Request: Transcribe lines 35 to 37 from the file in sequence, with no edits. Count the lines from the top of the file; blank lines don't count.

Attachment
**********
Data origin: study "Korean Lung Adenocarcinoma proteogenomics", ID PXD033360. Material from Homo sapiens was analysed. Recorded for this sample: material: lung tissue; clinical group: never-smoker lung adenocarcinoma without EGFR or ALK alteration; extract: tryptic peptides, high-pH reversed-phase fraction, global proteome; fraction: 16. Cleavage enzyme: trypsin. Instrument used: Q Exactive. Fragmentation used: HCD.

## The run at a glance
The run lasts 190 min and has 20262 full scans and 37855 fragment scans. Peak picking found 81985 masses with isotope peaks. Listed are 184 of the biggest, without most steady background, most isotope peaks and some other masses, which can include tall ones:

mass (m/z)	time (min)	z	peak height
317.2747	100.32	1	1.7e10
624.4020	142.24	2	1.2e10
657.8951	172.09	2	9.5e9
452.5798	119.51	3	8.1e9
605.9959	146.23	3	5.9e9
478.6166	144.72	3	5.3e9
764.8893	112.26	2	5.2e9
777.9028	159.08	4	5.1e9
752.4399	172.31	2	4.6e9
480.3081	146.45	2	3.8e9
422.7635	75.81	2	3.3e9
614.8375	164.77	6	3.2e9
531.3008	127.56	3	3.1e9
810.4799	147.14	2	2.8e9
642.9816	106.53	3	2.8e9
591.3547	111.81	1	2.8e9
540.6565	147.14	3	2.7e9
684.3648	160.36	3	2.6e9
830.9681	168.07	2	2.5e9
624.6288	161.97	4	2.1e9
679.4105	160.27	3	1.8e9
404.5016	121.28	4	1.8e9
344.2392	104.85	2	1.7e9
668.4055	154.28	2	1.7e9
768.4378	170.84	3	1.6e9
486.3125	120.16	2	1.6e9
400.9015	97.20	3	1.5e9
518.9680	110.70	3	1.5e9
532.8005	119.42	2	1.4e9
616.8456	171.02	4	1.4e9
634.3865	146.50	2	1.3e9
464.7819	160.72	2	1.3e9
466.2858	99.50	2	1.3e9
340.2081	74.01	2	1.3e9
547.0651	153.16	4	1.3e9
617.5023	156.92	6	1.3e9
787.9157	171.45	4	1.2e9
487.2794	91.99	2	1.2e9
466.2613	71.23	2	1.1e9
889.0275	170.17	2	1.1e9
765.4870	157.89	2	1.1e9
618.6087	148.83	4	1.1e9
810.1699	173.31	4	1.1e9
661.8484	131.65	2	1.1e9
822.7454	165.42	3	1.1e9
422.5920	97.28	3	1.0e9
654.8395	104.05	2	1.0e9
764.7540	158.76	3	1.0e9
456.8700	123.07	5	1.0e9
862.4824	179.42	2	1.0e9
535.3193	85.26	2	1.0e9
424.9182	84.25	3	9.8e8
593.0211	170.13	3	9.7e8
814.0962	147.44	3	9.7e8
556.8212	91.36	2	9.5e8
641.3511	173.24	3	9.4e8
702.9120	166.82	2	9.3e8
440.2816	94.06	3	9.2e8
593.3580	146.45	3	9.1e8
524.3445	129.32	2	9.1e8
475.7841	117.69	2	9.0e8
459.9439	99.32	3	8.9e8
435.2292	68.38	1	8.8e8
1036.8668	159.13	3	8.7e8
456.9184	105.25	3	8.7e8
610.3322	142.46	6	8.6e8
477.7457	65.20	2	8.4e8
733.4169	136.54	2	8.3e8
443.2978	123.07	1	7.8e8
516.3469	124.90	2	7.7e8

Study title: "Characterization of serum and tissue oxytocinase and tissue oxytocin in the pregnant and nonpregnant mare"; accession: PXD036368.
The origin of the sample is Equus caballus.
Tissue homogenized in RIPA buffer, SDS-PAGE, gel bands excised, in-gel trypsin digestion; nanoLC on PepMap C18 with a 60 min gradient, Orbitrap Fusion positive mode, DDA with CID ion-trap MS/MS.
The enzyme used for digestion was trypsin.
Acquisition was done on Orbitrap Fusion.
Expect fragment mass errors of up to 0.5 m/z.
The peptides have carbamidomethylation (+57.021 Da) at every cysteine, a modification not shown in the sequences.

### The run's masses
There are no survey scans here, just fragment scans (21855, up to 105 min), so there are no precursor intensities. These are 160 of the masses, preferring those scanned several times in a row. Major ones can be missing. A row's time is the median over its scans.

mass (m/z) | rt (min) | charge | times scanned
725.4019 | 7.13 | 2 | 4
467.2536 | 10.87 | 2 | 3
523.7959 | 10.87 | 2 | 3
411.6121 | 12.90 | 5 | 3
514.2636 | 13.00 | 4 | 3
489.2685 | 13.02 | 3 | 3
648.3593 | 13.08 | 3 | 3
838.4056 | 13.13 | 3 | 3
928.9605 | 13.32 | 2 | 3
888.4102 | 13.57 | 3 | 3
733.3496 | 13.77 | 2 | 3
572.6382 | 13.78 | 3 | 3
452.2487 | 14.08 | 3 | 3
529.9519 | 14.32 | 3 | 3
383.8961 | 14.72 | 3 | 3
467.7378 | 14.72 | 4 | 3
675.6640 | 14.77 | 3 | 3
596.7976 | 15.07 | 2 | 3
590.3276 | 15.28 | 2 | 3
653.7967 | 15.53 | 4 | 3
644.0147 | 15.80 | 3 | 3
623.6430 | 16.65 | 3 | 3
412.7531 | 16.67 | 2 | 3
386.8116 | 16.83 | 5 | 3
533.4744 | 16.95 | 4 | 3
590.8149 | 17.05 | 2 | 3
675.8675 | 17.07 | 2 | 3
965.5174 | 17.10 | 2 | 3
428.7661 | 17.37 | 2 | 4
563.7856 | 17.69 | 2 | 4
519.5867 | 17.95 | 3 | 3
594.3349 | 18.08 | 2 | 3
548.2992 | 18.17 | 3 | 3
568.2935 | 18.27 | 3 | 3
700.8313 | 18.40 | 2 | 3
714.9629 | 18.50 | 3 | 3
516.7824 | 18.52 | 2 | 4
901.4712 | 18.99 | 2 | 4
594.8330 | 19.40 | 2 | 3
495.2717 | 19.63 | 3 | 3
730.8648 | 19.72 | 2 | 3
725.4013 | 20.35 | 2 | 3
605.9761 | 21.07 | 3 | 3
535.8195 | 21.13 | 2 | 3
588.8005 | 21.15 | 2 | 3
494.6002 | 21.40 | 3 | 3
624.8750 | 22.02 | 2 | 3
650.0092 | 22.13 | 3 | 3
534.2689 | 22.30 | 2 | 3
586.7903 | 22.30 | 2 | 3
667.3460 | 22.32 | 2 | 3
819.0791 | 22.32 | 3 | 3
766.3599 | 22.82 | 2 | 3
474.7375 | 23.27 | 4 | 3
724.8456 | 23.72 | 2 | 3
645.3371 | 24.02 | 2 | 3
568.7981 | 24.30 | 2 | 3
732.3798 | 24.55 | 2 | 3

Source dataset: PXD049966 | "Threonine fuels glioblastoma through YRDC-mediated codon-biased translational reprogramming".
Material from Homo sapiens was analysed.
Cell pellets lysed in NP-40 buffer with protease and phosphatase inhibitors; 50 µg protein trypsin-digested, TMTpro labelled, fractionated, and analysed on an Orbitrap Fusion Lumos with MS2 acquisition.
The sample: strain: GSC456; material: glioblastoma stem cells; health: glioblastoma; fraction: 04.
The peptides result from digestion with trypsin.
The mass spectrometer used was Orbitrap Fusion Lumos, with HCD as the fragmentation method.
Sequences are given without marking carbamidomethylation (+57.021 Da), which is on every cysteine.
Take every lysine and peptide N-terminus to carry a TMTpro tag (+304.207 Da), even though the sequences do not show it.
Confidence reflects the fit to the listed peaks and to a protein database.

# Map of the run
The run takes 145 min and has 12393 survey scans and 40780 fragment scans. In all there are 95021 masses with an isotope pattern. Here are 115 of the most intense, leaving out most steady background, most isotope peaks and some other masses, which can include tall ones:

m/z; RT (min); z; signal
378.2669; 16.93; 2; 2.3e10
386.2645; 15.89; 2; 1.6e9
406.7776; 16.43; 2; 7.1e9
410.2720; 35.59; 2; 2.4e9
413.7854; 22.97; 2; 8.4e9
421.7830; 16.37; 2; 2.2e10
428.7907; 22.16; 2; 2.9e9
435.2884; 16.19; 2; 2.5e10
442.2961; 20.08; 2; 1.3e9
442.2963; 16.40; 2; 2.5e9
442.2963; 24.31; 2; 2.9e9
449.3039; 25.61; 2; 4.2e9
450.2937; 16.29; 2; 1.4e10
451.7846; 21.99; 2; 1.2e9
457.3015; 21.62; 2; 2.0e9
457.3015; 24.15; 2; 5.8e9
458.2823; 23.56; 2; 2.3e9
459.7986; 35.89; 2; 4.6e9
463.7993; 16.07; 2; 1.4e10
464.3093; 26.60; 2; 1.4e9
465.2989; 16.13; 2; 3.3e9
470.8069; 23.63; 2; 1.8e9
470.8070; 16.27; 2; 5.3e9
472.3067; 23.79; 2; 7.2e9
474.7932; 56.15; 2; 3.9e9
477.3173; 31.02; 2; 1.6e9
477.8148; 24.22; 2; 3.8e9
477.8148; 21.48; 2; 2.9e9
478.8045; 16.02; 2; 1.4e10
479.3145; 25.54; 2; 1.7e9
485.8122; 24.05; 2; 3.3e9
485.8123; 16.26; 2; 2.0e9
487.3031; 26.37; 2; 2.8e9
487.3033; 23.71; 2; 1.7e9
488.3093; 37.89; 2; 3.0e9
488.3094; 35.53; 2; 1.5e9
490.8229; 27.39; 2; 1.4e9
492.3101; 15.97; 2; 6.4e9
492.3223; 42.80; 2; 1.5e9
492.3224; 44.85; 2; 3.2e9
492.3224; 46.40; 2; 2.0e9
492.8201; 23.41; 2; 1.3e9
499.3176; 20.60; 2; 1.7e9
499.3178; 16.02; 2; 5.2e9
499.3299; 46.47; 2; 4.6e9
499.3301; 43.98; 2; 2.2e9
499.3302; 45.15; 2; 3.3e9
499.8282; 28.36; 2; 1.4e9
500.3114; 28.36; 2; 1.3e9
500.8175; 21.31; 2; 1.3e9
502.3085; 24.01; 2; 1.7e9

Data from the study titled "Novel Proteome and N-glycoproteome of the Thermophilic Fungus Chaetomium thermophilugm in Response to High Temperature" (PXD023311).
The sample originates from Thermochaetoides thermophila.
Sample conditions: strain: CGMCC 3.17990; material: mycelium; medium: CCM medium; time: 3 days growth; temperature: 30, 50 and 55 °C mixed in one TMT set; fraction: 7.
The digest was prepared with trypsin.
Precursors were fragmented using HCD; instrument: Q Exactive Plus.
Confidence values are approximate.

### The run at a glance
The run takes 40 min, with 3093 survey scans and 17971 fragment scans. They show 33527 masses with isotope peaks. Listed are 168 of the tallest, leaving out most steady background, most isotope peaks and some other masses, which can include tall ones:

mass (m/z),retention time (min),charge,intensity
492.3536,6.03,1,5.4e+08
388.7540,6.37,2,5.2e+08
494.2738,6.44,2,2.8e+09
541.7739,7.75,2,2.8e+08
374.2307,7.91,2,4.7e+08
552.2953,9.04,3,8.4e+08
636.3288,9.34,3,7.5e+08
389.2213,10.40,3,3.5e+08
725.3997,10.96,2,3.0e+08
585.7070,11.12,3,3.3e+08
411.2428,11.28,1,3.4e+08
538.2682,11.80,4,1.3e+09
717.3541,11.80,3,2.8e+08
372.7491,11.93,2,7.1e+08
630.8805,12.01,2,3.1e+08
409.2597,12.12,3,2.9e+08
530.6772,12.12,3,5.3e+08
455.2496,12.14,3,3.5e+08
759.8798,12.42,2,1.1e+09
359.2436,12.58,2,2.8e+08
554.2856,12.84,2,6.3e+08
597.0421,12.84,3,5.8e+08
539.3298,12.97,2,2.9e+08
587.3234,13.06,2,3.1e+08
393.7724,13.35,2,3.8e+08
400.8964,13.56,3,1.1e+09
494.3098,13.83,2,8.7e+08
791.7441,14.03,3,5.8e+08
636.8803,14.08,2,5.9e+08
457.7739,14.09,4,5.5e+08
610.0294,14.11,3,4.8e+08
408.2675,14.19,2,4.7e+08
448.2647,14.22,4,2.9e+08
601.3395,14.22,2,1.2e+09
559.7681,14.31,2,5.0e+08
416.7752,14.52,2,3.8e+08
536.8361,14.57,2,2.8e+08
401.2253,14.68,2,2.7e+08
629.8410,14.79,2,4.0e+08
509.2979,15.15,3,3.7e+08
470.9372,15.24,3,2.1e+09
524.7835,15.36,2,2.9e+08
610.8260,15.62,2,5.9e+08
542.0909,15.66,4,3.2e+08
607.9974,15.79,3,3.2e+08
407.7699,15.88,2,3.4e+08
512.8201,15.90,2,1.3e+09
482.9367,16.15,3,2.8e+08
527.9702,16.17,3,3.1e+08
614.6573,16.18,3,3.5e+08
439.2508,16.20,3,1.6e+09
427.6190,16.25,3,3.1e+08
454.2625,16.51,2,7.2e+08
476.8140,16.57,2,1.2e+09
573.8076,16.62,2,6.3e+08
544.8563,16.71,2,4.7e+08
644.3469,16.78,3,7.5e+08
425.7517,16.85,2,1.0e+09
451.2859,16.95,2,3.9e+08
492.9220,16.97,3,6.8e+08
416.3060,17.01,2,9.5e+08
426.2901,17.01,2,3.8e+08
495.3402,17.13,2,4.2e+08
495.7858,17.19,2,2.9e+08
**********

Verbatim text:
634.3865	146.50	2	1.3e9
464.7819	160.72	2	1.3e9
466.2858	99.50	2	1.3e9